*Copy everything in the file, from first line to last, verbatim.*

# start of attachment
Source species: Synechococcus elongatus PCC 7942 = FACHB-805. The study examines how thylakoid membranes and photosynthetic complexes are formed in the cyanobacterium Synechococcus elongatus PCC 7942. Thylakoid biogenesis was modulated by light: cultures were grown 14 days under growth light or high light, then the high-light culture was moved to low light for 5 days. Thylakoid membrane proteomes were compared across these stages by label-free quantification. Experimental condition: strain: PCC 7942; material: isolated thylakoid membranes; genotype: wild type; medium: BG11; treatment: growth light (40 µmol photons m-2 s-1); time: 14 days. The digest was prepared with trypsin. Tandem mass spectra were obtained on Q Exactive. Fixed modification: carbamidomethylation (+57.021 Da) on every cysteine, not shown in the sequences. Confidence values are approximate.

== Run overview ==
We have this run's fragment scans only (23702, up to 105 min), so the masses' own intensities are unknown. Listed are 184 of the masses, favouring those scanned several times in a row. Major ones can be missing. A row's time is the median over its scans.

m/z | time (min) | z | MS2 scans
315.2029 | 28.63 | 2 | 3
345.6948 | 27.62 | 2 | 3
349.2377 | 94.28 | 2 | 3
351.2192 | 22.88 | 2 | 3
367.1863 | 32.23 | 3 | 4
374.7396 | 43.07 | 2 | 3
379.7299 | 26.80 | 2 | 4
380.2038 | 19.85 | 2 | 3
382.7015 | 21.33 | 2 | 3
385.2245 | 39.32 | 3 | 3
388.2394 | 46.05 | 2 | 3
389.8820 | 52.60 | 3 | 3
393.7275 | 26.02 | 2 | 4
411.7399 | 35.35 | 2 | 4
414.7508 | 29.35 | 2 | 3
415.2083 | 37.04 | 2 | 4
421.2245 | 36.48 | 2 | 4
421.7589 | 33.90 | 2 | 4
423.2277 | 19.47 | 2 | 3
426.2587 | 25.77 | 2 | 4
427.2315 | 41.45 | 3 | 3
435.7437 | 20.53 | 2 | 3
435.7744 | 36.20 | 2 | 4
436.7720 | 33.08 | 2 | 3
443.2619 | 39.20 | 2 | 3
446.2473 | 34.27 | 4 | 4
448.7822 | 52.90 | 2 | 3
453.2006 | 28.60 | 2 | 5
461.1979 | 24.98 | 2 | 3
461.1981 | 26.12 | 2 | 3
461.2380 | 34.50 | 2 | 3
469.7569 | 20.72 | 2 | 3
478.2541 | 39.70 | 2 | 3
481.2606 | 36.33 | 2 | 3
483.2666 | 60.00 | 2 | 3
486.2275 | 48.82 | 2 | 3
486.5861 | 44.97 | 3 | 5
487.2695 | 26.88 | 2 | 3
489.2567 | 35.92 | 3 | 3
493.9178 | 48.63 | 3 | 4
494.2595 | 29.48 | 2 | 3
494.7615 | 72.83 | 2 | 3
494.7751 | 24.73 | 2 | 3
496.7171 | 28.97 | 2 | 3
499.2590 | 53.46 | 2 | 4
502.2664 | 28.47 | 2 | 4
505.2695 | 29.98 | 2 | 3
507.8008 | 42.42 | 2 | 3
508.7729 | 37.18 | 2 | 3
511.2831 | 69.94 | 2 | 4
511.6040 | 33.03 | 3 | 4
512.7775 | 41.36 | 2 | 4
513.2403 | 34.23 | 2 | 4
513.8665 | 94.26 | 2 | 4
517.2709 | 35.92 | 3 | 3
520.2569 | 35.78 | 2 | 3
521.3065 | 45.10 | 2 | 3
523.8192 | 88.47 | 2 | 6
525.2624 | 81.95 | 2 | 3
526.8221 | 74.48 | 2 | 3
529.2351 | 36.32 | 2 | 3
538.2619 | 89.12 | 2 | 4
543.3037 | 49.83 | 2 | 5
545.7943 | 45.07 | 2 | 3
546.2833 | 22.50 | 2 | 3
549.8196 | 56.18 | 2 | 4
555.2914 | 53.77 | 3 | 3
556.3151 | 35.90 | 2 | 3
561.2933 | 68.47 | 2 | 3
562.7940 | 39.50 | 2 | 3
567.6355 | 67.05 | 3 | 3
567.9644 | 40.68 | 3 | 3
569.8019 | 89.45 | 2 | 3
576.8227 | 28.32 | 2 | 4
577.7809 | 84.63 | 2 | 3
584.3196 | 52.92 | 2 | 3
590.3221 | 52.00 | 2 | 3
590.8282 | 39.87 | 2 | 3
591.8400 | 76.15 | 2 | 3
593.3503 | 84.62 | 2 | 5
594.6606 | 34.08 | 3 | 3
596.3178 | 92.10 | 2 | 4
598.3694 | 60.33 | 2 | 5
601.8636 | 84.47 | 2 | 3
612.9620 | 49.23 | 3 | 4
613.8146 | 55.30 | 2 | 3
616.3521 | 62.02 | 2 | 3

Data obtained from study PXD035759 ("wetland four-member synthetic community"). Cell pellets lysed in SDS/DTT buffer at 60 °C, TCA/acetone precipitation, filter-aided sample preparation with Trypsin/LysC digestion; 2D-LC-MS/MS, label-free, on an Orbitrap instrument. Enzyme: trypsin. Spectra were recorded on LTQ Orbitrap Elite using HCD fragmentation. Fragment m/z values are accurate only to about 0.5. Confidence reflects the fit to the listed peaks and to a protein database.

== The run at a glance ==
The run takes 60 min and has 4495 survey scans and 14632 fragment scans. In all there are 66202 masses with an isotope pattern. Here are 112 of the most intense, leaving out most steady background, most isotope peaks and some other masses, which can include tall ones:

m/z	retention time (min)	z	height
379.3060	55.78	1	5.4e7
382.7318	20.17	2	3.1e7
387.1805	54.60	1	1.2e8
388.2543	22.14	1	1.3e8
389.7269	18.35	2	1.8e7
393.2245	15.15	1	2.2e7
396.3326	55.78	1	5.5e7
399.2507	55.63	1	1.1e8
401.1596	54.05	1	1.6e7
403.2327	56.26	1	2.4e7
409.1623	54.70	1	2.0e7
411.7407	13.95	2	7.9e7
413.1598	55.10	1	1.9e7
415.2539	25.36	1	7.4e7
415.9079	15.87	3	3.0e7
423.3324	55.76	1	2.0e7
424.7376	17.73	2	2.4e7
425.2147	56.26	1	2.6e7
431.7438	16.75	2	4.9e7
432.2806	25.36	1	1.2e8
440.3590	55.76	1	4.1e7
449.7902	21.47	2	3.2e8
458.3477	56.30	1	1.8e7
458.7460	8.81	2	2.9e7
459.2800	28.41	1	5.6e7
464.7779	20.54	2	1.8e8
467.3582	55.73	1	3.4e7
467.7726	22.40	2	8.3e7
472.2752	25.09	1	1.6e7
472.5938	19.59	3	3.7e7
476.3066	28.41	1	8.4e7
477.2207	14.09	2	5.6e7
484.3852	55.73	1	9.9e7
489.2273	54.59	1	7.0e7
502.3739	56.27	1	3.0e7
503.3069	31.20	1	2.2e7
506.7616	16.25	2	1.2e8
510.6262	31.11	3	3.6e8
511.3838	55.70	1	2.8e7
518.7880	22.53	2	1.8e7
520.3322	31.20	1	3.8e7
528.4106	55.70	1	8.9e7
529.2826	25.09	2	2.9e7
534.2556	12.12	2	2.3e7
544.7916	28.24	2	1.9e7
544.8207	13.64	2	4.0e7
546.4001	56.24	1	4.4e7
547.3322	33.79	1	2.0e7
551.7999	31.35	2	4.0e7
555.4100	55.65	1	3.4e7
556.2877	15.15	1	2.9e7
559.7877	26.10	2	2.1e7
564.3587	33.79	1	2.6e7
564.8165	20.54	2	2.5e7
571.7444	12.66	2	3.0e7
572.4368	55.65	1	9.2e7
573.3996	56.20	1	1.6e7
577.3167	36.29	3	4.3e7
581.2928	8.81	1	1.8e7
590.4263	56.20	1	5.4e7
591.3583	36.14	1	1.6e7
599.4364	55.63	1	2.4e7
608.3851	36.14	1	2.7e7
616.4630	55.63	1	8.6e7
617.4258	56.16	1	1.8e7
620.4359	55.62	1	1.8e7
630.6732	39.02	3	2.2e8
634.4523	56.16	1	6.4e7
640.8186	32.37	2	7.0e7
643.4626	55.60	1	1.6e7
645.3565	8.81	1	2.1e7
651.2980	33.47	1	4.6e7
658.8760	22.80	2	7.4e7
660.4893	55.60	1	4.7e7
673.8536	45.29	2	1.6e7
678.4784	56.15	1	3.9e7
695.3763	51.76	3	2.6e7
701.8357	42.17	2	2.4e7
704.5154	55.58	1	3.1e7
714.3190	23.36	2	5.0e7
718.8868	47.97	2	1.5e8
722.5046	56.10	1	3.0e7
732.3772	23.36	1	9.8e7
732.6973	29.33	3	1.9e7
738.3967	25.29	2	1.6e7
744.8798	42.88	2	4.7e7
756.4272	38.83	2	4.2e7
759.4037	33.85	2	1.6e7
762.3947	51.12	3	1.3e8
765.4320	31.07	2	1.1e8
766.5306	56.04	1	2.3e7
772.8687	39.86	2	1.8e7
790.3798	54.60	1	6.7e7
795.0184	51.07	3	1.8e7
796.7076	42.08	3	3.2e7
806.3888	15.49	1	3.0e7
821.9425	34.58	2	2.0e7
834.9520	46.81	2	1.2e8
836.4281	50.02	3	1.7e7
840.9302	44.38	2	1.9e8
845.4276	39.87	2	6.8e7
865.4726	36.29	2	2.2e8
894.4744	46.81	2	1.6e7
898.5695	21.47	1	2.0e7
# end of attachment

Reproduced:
Source species: Synechococcus elongatus PCC 7942 = FACHB-805. The study examines how thylakoid membranes and photosynthetic complexes are formed in the cyanobacterium Synechococcus elongatus PCC 7942. Thylakoid biogenesis was modulated by light: cultures were grown 14 days under growth light or high light, then the high-light culture was moved to low light for 5 days. Thylakoid membrane proteomes were compared across these stages by label-free quantification. Experimental condition: strain: PCC 7942; material: isolated thylakoid membranes; genotype: wild type; medium: BG11; treatment: growth light (40 µmol photons m-2 s-1); time: 14 days. The digest was prepared with trypsin. Tandem mass spectra were obtained on Q Exactive. Fixed modification: carbamidomethylation (+57.021 Da) on every cysteine, not shown in the sequences. Confidence values are approximate.

== Run overview ==
We have this run's fragment scans only (23702, up to 105 min), so the masses' own intensities are unknown. Listed are 184 of the masses, favouring those scanned several times in a row. Major ones can be missing. A row's time is the median over its scans.

m/z | time (min) | z | MS2 scans
315.2029 | 28.63 | 2 | 3
345.6948 | 27.62 | 2 | 3
349.2377 | 94.28 | 2 | 3
351.2192 | 22.88 | 2 | 3
367.1863 | 32.23 | 3 | 4
374.7396 | 43.07 | 2 | 3
379.7299 | 26.80 | 2 | 4
380.2038 | 19.85 | 2 | 3
382.7015 | 21.33 | 2 | 3
385.2245 | 39.32 | 3 | 3
388.2394 | 46.05 | 2 | 3
389.8820 | 52.60 | 3 | 3
393.7275 | 26.02 | 2 | 4
411.7399 | 35.35 | 2 | 4
414.7508 | 29.35 | 2 | 3
415.2083 | 37.04 | 2 | 4
421.2245 | 36.48 | 2 | 4
421.7589 | 33.90 | 2 | 4
423.2277 | 19.47 | 2 | 3
426.2587 | 25.77 | 2 | 4
427.2315 | 41.45 | 3 | 3
435.7437 | 20.53 | 2 | 3
435.7744 | 36.20 | 2 | 4
436.7720 | 33.08 | 2 | 3
443.2619 | 39.20 | 2 | 3
446.2473 | 34.27 | 4 | 4
448.7822 | 52.90 | 2 | 3
453.2006 | 28.60 | 2 | 5
461.1979 | 24.98 | 2 | 3
461.1981 | 26.12 | 2 | 3
461.2380 | 34.50 | 2 | 3
469.7569 | 20.72 | 2 | 3
478.2541 | 39.70 | 2 | 3
481.2606 | 36.33 | 2 | 3
483.2666 | 60.00 | 2 | 3
486.2275 | 48.82 | 2 | 3
486.5861 | 44.97 | 3 | 5
487.2695 | 26.88 | 2 | 3
489.2567 | 35.92 | 3 | 3
493.9178 | 48.63 | 3 | 4
494.2595 | 29.48 | 2 | 3
494.7615 | 72.83 | 2 | 3
494.7751 | 24.73 | 2 | 3
496.7171 | 28.97 | 2 | 3
499.2590 | 53.46 | 2 | 4
502.2664 | 28.47 | 2 | 4
505.2695 | 29.98 | 2 | 3
507.8008 | 42.42 | 2 | 3
508.7729 | 37.18 | 2 | 3
511.2831 | 69.94 | 2 | 4
511.6040 | 33.03 | 3 | 4
512.7775 | 41.36 | 2 | 4
513.2403 | 34.23 | 2 | 4
513.8665 | 94.26 | 2 | 4
517.2709 | 35.92 | 3 | 3
520.2569 | 35.78 | 2 | 3
521.3065 | 45.10 | 2 | 3
523.8192 | 88.47 | 2 | 6
525.2624 | 81.95 | 2 | 3
526.8221 | 74.48 | 2 | 3
529.2351 | 36.32 | 2 | 3
538.2619 | 89.12 | 2 | 4
543.3037 | 49.83 | 2 | 5
545.7943 | 45.07 | 2 | 3
546.2833 | 22.50 | 2 | 3
549.8196 | 56.18 | 2 | 4
555.2914 | 53.77 | 3 | 3
556.3151 | 35.90 | 2 | 3
561.2933 | 68.47 | 2 | 3
562.7940 | 39.50 | 2 | 3
567.6355 | 67.05 | 3 | 3
567.9644 | 40.68 | 3 | 3
569.8019 | 89.45 | 2 | 3
576.8227 | 28.32 | 2 | 4
577.7809 | 84.63 | 2 | 3
584.3196 | 52.92 | 2 | 3
590.3221 | 52.00 | 2 | 3
590.8282 | 39.87 | 2 | 3
591.8400 | 76.15 | 2 | 3
593.3503 | 84.62 | 2 | 5
594.6606 | 34.08 | 3 | 3
596.3178 | 92.10 | 2 | 4
598.3694 | 60.33 | 2 | 5
601.8636 | 84.47 | 2 | 3
612.9620 | 49.23 | 3 | 4
613.8146 | 55.30 | 2 | 3
616.3521 | 62.02 | 2 | 3

Data obtained from study PXD035759 ("wetland four-member synthetic community"). Cell pellets lysed in SDS/DTT buffer at 60 °C, TCA/acetone precipitation, filter-aided sample preparation with Trypsin/LysC digestion; 2D-LC-MS/MS, label-free, on an Orbitrap instrument. Enzyme: trypsin. Spectra were recorded on LTQ Orbitrap Elite using HCD fragmentation. Fragment m/z values are accurate only to about 0.5. Confidence reflects the fit to the listed peaks and to a protein database.

== The run at a glance ==
The run takes 60 min and has 4495 survey scans and 14632 fragment scans. In all there are 66202 masses with an isotope pattern. Here are 112 of the most intense, leaving out most steady background, most isotope peaks and some other masses, which can include tall ones:

m/z	retention time (min)	z	height
379.3060	55.78	1	5.4e7
382.7318	20.17	2	3.1e7
387.1805	54.60	1	1.2e8
388.2543	22.14	1	1.3e8
389.7269	18.35	2	1.8e7
393.2245	15.15	1	2.2e7
396.3326	55.78	1	5.5e7
399.2507	55.63	1	1.1e8
401.1596	54.05	1	1.6e7
403.2327	56.26	1	2.4e7
409.1623	54.70	1	2.0e7
411.7407	13.95	2	7.9e7
413.1598	55.10	1	1.9e7
415.2539	25.36	1	7.4e7
415.9079	15.87	3	3.0e7
423.3324	55.76	1	2.0e7
424.7376	17.73	2	2.4e7
425.2147	56.26	1	2.6e7
431.7438	16.75	2	4.9e7
432.2806	25.36	1	1.2e8
440.3590	55.76	1	4.1e7
449.7902	21.47	2	3.2e8
458.3477	56.30	1	1.8e7
458.7460	8.81	2	2.9e7
459.2800	28.41	1	5.6e7
464.7779	20.54	2	1.8e8
467.3582	55.73	1	3.4e7
467.7726	22.40	2	8.3e7
472.2752	25.09	1	1.6e7
472.5938	19.59	3	3.7e7
476.3066	28.41	1	8.4e7
477.2207	14.09	2	5.6e7
484.3852	55.73	1	9.9e7
489.2273	54.59	1	7.0e7
502.3739	56.27	1	3.0e7
503.3069	31.20	1	2.2e7
506.7616	16.25	2	1.2e8
510.6262	31.11	3	3.6e8
511.3838	55.70	1	2.8e7
518.7880	22.53	2	1.8e7
520.3322	31.20	1	3.8e7
528.4106	55.70	1	8.9e7
529.2826	25.09	2	2.9e7
534.2556	12.12	2	2.3e7
544.7916	28.24	2	1.9e7
544.8207	13.64	2	4.0e7
546.4001	56.24	1	4.4e7
547.3322	33.79	1	2.0e7
551.7999	31.35	2	4.0e7
555.4100	55.65	1	3.4e7
556.2877	15.15	1	2.9e7
559.7877	26.10	2	2.1e7
564.3587	33.79	1	2.6e7
564.8165	20.54	2	2.5e7
571.7444	12.66	2	3.0e7
572.4368	55.65	1	9.2e7
573.3996	56.20	1	1.6e7
577.3167	36.29	3	4.3e7
581.2928	8.81	1	1.8e7
590.4263	56.20	1	5.4e7
591.3583	36.14	1	1.6e7
599.4364	55.63	1	2.4e7
608.3851	36.14	1	2.7e7
616.4630	55.63	1	8.6e7
617.4258	56.16	1	1.8e7
620.4359	55.62	1	1.8e7
630.6732	39.02	3	2.2e8
634.4523	56.16	1	6.4e7
640.8186	32.37	2	7.0e7
643.4626	55.60	1	1.6e7
645.3565	8.81	1	2.1e7
651.2980	33.47	1	4.6e7
658.8760	22.80	2	7.4e7
660.4893	55.60	1	4.7e7
673.8536	45.29	2	1.6e7
678.4784	56.15	1	3.9e7
695.3763	51.76	3	2.6e7
701.8357	42.17	2	2.4e7
704.5154	55.58	1	3.1e7
714.3190	23.36	2	5.0e7
718.8868	47.97	2	1.5e8
722.5046	56.10	1	3.0e7
732.3772	23.36	1	9.8e7
732.6973	29.33	3	1.9e7
738.3967	25.29	2	1.6e7
744.8798	42.88	2	4.7e7
756.4272	38.83	2	4.2e7
759.4037	33.85	2	1.6e7
762.3947	51.12	3	1.3e8
765.4320	31.07	2	1.1e8
766.5306	56.04	1	2.3e7
772.8687	39.86	2	1.8e7
790.3798	54.60	1	6.7e7
795.0184	51.07	3	1.8e7
796.7076	42.08	3	3.2e7
806.3888	15.49	1	3.0e7
821.9425	34.58	2	2.0e7
834.9520	46.81	2	1.2e8
836.4281	50.02	3	1.7e7
840.9302	44.38	2	1.9e8
845.4276	39.87	2	6.8e7
865.4726	36.29	2	2.2e8
894.4744	46.81	2	1.6e7
898.5695	21.47	1	2.0e7